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Thursday, July 14, 2011


Last week the subject of soft boiled eggs came up. We agreed that there is something inherently comforting about eating them. I also find comfort in preparing them.

When I was a child my brothers and sisters and I all ate breakfast together before school. In younger days, mom made soft boiled eggs. We ate them over toast, which we crumbled into pieces in our bowl. We did not have egg cups (a friend has egg cups in her cupboard and says she uses them). Instead, the cooked egg was laid on the toast and it was up to us to crack it and scoop out the insides. In those days we probably buttered the toast as well.

As we got older mom left us on our own for breakfast, which by then consisted mainly of toast and cereal, although sometimes fried baloney or salami would find its way into the menu. The toaster would be placed on the dining room table along with cartons of milk and boxes of cereal (or actually bags of cereal since mom had a proclivity for buying generic puffed rice at the A&P - a false economy since few of us actually ate it).

I later learned of an implement called an egg coddler. This was a small ceramic cup with a metal screw on lid. China companies like Royal Worcester made these in patterns to match or complement their china designs.

I heard about and decided I needed to buy an egg coddler. Don't asks me why. I went to J. L. Hudson at the Oakland Mall and asked for an egg coddler. I wanted a bird or flower from the Worcester collection. All they had was a Peter Rabbit. It was made by Wedgewood. At that time Wedgewood owned the licensing privileges for Peter Rabbit and Beatrix Potter's illustrations.

I was a little dismayed that a Peter Rabbit egg coddler was the only one available to me - no other stores seemed to have them in stock at the time. But no matter, I bought the coddler and today it is one of my most prized possessions (I also have some by Wade, an Irish potter, and two floral Worcester bought at e-bay or le shoppe junque. A cursory search of e-bay reveals the Peter Rabbit cup is worth a fair amount of scratch).

The way an egg coddler works is this; butter the cup (or spray with vegetable spray) and crack an egg into it. Butter, salt and pepper may be added (I prefer to add these later). Screw on the lid and place in a pan of water. Bring to the boil and time your eggs. I like mine at just four minutes. The advantage of using the coddler is that the lid can be removed and if it's not done, you can replace the lid and pop it back into the boiling water for another half minute or so.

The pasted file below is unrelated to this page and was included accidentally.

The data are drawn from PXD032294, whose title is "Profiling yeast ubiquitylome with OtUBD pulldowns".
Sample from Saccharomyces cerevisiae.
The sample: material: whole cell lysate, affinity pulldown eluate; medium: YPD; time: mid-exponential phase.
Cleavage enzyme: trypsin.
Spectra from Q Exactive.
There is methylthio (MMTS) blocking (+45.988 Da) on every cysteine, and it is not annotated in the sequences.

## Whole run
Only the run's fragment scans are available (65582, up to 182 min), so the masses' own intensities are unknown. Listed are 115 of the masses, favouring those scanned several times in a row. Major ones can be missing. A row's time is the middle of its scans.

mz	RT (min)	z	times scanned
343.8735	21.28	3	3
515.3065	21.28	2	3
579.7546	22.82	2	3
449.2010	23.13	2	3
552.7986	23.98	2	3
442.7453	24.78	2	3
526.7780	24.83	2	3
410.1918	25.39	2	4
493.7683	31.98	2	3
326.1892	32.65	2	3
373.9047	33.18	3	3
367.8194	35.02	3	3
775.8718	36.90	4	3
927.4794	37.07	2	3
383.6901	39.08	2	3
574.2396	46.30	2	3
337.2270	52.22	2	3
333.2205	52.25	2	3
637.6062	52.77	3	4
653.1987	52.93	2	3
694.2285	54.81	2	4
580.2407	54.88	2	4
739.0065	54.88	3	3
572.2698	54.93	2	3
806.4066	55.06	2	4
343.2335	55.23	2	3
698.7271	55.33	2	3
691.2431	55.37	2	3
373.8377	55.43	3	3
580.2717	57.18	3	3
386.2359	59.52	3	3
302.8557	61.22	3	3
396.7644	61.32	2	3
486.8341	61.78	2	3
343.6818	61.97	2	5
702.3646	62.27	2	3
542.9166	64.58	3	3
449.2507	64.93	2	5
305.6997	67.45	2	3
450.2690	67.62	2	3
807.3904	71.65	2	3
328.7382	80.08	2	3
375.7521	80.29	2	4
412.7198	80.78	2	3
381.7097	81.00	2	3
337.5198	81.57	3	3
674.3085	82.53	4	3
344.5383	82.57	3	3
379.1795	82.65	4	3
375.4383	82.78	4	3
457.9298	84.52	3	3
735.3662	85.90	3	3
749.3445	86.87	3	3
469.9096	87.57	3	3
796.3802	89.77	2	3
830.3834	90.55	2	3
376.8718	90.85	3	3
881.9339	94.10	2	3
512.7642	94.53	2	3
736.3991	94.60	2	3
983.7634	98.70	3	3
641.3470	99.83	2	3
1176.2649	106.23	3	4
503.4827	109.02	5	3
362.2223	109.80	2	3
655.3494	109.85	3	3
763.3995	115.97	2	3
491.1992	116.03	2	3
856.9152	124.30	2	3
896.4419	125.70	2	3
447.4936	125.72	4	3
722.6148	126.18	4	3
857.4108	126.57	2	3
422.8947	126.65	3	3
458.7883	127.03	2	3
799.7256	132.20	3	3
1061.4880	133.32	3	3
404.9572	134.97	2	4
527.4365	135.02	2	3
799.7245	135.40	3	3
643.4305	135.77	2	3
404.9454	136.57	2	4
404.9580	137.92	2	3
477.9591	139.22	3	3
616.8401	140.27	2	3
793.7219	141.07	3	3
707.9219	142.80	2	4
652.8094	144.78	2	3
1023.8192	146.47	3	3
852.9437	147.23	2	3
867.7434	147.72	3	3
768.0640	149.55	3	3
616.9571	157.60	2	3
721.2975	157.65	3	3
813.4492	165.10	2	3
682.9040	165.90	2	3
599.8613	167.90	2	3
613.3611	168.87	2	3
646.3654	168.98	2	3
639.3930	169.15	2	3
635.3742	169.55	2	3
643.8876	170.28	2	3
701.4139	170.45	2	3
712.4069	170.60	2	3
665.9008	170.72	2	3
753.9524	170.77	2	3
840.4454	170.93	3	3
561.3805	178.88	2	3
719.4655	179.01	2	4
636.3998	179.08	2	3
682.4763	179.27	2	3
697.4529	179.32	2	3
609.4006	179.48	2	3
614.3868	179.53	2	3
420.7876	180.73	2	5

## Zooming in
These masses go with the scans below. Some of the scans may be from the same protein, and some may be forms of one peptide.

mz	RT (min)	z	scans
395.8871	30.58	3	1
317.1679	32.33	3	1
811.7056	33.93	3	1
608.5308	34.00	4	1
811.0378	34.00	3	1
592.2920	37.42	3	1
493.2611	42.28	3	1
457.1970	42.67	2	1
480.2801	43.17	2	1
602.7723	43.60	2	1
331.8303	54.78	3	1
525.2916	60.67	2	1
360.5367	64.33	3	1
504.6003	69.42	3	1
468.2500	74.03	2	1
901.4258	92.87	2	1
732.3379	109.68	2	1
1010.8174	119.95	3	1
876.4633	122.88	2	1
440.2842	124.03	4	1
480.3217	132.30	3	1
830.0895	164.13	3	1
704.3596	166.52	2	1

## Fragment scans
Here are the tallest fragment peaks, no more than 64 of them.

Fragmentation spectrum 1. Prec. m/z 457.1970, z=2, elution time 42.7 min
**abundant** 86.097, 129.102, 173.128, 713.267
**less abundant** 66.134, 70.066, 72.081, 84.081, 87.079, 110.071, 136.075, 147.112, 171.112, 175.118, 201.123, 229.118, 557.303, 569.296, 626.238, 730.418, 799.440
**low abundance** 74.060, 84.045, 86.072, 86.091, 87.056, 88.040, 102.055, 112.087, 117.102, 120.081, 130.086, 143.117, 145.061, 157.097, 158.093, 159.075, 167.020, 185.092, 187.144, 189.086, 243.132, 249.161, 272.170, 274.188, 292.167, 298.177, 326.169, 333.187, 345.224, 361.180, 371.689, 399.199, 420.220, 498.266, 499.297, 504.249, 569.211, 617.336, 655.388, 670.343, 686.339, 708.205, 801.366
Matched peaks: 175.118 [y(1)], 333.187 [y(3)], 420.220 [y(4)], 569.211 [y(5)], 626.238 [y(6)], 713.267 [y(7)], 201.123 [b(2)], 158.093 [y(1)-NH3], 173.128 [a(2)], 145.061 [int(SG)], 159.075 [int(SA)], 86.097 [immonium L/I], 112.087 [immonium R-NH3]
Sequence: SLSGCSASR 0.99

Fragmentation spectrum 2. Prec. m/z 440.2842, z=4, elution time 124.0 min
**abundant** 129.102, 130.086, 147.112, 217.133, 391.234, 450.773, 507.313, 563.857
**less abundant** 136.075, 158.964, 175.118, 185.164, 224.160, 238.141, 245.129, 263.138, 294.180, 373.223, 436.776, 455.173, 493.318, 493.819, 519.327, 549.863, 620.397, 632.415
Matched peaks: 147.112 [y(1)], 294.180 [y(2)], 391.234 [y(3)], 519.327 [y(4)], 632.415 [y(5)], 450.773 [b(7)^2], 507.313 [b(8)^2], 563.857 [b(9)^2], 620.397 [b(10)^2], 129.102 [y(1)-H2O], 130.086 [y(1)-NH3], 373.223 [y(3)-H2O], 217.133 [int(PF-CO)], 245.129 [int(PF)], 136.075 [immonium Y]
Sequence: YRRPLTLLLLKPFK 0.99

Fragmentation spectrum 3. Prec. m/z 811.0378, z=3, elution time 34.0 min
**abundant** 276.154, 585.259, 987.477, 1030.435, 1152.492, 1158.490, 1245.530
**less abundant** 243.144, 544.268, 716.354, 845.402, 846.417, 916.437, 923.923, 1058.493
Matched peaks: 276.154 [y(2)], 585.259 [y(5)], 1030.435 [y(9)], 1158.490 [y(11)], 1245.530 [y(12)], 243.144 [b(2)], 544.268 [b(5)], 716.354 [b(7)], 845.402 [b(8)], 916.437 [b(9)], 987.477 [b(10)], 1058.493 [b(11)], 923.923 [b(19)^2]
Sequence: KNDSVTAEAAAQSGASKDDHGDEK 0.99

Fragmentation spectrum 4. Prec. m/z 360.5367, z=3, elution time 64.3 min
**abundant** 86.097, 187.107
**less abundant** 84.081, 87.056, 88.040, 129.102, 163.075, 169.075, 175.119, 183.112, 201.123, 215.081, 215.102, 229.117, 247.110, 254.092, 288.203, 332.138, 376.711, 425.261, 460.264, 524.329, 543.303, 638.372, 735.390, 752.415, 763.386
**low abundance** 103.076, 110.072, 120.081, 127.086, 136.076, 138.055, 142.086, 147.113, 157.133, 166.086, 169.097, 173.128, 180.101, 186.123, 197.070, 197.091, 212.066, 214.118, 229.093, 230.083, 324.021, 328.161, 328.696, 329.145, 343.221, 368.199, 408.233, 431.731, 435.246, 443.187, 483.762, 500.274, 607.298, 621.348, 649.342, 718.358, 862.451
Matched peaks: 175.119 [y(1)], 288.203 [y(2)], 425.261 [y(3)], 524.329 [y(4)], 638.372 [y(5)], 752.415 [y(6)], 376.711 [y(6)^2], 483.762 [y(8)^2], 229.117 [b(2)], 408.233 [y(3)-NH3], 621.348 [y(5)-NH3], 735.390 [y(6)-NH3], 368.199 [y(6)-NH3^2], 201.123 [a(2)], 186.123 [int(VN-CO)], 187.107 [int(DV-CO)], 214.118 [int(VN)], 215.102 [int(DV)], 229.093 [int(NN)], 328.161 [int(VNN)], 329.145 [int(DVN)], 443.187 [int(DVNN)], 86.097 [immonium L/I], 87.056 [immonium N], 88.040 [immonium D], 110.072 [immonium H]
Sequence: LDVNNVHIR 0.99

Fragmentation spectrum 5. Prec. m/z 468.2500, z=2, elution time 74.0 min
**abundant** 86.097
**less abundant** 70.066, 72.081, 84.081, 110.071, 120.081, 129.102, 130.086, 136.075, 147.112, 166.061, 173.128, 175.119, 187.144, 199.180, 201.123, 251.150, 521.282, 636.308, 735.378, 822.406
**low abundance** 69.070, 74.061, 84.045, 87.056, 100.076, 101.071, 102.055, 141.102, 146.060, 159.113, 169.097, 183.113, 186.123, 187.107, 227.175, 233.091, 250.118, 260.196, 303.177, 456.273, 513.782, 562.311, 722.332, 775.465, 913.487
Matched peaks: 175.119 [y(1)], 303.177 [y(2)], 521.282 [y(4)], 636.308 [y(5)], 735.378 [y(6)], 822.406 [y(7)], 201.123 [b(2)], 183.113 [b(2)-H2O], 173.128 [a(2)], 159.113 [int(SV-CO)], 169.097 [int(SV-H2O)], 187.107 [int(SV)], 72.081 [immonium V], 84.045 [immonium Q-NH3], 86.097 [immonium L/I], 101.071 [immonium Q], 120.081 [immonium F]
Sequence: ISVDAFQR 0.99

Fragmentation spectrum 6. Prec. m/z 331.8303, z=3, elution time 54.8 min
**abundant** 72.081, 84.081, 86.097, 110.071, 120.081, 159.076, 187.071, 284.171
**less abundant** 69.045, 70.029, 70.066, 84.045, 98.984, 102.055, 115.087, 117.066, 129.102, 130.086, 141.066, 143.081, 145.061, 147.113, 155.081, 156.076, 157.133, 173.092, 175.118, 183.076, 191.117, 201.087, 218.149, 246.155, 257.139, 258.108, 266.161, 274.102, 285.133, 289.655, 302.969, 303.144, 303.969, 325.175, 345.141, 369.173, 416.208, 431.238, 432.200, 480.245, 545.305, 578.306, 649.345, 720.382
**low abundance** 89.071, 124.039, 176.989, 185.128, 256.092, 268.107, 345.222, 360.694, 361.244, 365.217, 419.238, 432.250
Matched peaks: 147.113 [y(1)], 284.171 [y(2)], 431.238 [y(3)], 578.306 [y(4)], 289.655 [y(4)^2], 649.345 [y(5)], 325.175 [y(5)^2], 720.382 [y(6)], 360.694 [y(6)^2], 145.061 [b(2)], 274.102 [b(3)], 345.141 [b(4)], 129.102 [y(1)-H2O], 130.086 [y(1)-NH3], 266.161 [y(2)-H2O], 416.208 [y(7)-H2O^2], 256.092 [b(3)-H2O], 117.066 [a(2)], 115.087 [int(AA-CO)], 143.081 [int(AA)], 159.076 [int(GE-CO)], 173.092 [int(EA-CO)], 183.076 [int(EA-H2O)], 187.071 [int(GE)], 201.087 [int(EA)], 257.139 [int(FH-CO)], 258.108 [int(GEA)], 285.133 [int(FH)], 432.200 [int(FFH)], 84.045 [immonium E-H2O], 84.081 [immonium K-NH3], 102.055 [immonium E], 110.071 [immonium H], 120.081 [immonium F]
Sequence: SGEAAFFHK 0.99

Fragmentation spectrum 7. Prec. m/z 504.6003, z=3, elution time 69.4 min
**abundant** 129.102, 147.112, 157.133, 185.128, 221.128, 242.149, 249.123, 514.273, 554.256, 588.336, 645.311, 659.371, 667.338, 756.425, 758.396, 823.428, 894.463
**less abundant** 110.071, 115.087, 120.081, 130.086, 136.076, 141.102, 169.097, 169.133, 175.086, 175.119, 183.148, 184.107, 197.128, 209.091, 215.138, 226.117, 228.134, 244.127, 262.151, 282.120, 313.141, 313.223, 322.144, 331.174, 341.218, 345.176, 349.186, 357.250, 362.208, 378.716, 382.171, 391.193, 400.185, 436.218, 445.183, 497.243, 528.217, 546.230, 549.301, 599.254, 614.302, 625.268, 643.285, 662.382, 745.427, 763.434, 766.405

Coddlers are sized for one or two eggs. Mine are all "singles". I find that the Wade coddlers do not cook at the same rate as the others. Either the porcelain is a different thickness, or the ceramic lid makes a difference or there is some other force at play. No matter, I prefer the other cups anyway.

Soft boiled eggs require a different timing method. They cook faster since they are not sheltered by a thick layer of porcelain. If you want to soft boil eggs and have not done so before, try cooking three, removing one at three minutes, one at four and if necessary, one at 5 minutes. You should then know know long you like your eggs. Make a note and don't forget.

Place your soft boiled egg in an egg cup or just lay it on the toast which you have torn into pieces into your bowl. Crack the shell all around and scoop out the yolky egg. Sprinkle with a little salt and pepper and tuck in.

The disadvantage of an egg coddler is a somewhat oddly shaped "boiled" egg. No matter, you will scoop it onto your toast and smoosh it all up anyway so shape is of little importance. What is important is the comfy cozy feeling you will have eating your warm egg and toast with a spoon.

Find an egg coddler, or just soft boil your eggs, and feel like an English child breakfasting with your Nanny in the Nursery School Room. Be glad I did not instruct you to eat dripping toast for tea.

Quotable quotes; in the category Well At Least She Knows What She Means!

“This recipe is certainly silly. It says to separate the eggs, but it doesn’t say how far to separate them.” - Gracie Allen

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